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Fantasia ‘20 Review: “HUNTED” Preys On Wolves

Monday, August 24, 2020 | Fantasia International Film Festival, Review


Starring Lucie Debay, Ciaran O’Brien and Arieh Worthalter
Directed by Vincent Paronnaud
Written by Vincent Paronnaud and Léa Pernollet
Charades Films

Part cautionary tale, part chase, HUNTED makes women’s horrors real under the guise of a fairy-tale homage.

It all starts so innocently. Eve (Lucie Debay) is on location supervising a construction project, though things are quite going as planned. Rather than spend the night stressing in her hotel room, she walks to a club for a few drinks and to let off some steam. After a man comes to her “rescue” from another creep at the bar, they move to dancing and then outside for a quick hookup. Or, at least that seems to be what Eve thought the plan was.

The man, with his accomplice, takes their night quickly from a fun flirtation to every woman’s nightmare. In no time Eve is tied up, bloodied, and in the trunk of their car which is racing to who knows where. The man is a skilled manipulator, and it is not initially apparent how deep his evil goes. After a freak car crash leaves the accomplice badly injured and ejects Eve from the car in the middle of the woods, the chase is now on for Eve to keep her life.

What follows could have strayed into an uninspired cat and mouse chase, but HUNTED is smarter than that, because Eve is smarter than that. When out in the woods she taps into either a primal instinct or perhaps previous experiences, and she is more than capable of survival. She may be easy to spot in the woods with her platinum hair and bright red jacket, but her skills far outweigh her appearance when it comes to staying safe in the forest.

“The tension is palatable, and the fear is real.”

That hooded red coat is no coincidence. Over the opening credits we are told a campfire story of a woman running with the wolves, planting the seeds for tethers to wolves and their prey. Eve may look just like Little Red Riding Hood, but her return to the forest and the power of nature fuels her. She sleeps nestled with a deer. She eats the fruit of the forest. This may be the domain of the wolf, but Eve’s connection to this space is far more powerful.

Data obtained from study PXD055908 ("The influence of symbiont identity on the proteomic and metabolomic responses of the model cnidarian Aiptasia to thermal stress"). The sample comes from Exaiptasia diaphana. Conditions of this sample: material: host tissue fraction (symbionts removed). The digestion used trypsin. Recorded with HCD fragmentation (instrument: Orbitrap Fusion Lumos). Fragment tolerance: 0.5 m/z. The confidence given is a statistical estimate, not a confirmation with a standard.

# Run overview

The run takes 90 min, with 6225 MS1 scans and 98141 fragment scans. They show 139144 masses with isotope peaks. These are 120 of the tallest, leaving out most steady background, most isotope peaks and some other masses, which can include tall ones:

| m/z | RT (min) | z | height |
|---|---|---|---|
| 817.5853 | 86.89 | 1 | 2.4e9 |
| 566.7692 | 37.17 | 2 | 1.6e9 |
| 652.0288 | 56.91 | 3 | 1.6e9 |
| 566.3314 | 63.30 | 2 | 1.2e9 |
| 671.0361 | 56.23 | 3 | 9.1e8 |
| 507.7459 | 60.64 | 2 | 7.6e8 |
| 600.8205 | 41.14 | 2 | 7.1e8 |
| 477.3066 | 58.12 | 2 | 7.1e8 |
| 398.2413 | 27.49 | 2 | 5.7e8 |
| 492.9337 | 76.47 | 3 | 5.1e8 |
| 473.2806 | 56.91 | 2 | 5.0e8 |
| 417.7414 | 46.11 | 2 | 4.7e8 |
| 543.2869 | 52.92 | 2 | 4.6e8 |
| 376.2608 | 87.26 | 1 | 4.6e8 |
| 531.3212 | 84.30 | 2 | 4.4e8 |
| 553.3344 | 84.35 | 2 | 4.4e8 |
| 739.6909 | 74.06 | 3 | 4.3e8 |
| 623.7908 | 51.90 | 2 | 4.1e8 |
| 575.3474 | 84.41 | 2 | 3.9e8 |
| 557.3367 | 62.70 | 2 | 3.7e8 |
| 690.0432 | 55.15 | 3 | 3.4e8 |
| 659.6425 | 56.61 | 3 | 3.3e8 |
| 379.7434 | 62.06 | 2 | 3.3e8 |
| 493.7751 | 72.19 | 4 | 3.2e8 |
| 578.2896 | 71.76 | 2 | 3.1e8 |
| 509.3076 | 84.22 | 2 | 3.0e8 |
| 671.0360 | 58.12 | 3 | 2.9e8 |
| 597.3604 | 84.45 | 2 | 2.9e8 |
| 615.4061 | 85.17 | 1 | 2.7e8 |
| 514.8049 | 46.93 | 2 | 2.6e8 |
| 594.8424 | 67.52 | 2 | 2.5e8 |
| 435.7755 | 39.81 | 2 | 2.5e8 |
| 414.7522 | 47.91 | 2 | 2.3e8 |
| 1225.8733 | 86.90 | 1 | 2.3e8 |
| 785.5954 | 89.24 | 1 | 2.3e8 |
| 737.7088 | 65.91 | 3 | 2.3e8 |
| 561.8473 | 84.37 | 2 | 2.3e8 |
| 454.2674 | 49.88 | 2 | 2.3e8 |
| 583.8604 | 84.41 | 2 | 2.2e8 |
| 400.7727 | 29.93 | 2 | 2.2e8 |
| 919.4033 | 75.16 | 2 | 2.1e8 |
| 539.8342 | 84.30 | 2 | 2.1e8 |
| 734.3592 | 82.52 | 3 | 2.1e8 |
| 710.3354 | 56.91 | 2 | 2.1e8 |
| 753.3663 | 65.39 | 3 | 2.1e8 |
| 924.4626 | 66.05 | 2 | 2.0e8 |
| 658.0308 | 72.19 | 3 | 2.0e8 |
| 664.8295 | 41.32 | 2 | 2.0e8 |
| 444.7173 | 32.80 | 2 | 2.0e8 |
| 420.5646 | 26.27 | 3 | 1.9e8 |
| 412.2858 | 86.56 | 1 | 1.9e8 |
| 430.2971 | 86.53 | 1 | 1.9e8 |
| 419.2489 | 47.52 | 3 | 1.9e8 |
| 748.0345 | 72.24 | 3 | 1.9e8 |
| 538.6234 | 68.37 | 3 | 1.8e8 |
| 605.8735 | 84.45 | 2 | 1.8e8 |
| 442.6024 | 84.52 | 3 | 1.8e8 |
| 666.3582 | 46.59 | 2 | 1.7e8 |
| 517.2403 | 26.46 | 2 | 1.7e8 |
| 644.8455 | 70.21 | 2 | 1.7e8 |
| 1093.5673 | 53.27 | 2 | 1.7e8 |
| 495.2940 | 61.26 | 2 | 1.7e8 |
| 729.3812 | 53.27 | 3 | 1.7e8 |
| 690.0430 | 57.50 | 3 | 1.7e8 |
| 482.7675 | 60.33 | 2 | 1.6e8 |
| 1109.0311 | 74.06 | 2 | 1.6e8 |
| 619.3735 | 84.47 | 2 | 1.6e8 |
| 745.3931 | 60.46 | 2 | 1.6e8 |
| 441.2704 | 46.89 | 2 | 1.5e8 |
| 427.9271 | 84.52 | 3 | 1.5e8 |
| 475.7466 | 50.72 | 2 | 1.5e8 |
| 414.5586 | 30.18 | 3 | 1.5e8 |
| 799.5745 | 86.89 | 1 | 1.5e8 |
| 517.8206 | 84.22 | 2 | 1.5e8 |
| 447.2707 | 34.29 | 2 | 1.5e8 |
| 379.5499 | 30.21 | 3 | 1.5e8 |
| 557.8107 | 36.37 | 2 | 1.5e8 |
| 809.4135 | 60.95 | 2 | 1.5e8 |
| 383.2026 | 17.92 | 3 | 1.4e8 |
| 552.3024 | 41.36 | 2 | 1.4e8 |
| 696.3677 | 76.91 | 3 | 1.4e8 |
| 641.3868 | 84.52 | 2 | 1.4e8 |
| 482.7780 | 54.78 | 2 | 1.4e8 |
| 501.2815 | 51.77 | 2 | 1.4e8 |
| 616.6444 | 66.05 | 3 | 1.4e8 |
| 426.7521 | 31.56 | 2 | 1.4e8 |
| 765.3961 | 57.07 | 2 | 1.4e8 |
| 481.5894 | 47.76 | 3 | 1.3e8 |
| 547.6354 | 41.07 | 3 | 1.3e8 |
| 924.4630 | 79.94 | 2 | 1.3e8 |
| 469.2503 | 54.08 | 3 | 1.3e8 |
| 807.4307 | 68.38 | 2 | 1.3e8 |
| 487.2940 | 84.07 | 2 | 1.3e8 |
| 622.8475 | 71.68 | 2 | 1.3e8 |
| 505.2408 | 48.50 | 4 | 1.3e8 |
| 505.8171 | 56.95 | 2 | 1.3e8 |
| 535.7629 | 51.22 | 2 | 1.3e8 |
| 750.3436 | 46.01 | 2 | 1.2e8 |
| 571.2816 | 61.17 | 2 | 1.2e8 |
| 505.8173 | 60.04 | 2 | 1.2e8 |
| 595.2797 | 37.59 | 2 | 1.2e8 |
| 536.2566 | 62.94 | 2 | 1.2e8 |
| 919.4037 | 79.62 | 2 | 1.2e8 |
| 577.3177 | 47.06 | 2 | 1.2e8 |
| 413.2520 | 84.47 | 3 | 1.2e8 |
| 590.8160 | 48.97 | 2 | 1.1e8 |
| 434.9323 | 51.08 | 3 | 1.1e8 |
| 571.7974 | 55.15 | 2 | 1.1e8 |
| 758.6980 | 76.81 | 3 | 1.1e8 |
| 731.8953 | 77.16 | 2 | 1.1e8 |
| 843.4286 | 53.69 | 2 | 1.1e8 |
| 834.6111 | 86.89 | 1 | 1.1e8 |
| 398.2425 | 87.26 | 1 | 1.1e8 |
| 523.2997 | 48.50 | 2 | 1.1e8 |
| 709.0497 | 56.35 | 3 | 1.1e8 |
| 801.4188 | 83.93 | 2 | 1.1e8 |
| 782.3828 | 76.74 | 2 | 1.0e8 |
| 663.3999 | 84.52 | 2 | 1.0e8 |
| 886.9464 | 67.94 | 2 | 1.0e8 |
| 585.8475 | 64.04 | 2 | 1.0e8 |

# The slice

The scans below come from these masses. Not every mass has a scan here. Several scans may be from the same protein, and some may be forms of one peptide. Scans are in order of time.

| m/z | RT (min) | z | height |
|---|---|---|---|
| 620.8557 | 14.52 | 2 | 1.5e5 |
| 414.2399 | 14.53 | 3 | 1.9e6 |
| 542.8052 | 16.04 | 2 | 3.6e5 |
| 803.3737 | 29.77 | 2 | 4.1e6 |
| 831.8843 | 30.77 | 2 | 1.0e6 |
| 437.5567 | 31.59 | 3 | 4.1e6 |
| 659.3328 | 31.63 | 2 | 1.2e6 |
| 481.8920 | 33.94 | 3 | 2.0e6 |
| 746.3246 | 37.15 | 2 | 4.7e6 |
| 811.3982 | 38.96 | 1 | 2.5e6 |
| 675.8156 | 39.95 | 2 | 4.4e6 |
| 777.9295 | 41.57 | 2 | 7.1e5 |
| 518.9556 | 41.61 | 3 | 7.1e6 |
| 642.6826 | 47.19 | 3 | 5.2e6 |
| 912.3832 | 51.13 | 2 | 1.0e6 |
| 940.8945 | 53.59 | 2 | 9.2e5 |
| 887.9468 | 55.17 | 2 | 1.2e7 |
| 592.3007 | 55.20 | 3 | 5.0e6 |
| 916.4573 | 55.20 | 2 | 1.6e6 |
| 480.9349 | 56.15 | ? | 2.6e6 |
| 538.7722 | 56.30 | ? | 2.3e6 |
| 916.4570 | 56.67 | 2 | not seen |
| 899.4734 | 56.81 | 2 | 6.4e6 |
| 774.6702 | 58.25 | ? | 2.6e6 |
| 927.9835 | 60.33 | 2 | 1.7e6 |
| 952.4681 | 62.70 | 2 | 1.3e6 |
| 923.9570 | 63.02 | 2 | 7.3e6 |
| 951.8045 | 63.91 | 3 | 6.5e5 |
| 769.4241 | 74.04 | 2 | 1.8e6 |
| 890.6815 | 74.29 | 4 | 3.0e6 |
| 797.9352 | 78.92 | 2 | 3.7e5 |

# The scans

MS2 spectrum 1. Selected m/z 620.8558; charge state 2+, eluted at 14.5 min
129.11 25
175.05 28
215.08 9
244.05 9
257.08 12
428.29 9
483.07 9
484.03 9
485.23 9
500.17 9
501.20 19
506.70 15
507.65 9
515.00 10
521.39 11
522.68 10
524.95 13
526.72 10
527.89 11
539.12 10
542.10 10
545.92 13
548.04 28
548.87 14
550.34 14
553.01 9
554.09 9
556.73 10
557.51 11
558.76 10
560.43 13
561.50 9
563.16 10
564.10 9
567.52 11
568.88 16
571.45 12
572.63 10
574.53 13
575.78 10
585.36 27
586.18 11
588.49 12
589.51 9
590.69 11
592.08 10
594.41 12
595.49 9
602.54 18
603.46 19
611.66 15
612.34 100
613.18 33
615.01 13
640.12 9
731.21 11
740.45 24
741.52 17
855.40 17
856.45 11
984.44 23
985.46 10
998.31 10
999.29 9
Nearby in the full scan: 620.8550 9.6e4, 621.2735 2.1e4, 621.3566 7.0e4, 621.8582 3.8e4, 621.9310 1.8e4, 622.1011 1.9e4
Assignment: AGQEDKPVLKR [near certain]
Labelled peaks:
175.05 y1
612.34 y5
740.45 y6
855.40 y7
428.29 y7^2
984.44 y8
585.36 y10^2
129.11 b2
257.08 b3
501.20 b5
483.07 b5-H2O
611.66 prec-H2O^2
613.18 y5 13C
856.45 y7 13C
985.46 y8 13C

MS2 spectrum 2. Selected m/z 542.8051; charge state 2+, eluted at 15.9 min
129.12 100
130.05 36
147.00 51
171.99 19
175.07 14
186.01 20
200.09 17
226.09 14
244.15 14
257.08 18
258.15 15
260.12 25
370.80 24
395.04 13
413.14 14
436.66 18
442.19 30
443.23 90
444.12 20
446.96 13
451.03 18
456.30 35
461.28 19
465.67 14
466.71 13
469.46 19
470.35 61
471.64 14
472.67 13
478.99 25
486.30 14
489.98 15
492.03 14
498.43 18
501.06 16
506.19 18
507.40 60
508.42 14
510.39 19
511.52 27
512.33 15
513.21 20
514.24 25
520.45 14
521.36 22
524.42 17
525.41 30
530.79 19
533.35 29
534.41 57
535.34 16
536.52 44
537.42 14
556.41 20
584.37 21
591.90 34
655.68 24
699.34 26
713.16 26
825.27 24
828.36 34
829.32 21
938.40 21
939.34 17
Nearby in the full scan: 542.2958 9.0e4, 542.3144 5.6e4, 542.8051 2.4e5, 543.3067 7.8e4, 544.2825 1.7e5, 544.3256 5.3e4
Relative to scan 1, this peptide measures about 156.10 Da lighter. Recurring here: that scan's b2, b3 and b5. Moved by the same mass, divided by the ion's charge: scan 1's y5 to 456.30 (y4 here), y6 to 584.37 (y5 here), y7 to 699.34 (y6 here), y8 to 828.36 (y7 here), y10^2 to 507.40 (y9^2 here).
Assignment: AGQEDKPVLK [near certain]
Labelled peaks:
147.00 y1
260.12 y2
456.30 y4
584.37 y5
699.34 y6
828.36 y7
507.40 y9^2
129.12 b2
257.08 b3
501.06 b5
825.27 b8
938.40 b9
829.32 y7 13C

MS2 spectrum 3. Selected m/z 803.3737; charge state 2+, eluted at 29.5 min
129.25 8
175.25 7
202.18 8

This is in direct contrast to the man as well. He spends the nights watching his snuff films on his phone, fighting nature rather than embracing it. When he comes across a huntress and her son in the woods, and further assumes the devious behaviour of the wolf, he cements his stance as the dangerous, but only fleetingly competent, wolf.

This is not to say that any of this is discussed within the text of HUNTED. The film itself is a chase of a bad man versus an undeserving woman. However the richness of their play within tales and lore can be sussed out and makes their hunts that much more satisfying. It also helps legitimise Eve’s strange behaviour, beyond that of a traumatized victim. She is a warrior of the forest.

HUNTED sadly strays away from some of that power in the third act, but only briefly before reclaiming its original intentions. Eve is not always the most relatable heroine, but she is always fascinating. The man is predictable devious, but seeing his violent ways escalate is terrifying if not predictable.

Building this nearly mythical tale of survival on the back of a real world terror for women is another graceful turn by HUNTED. Not every woman fears the possibility of needing to get in touch with her primal self in order to outrun an evil man through an unknown forest, but nearly every woman fears meeting a man at a bar who turns out to be uninterested in taking no for an answer. Had this not escalated to the levels it did, the news covering Eve’s rape and death might have questioned why she was there, and implied she was at fault, as we have seem time and time again. The truth is that crafting this tale into an extreme example of what might have happened, while never straying into the fantastic or the absurd, shows how real the fear women carry every day is real, and does not necessitate a big bad wolf. The man here is a wolf in an asshole’s clothing.

The interplay of nature and civilization, lore and reality sculpt HUNTED into a beautifully rich world of wolf versus woman. The tension is palatable, and the fear is real.

Deirdre is a Chicago-based film critic and life-long horror fan. In addition to writing for RUE MORGUE, she also contributes to C-Ville Weekly,, and belongs to the Chicago Film Critics Association. She's got two black cats and wrote her Master's thesis on George Romero.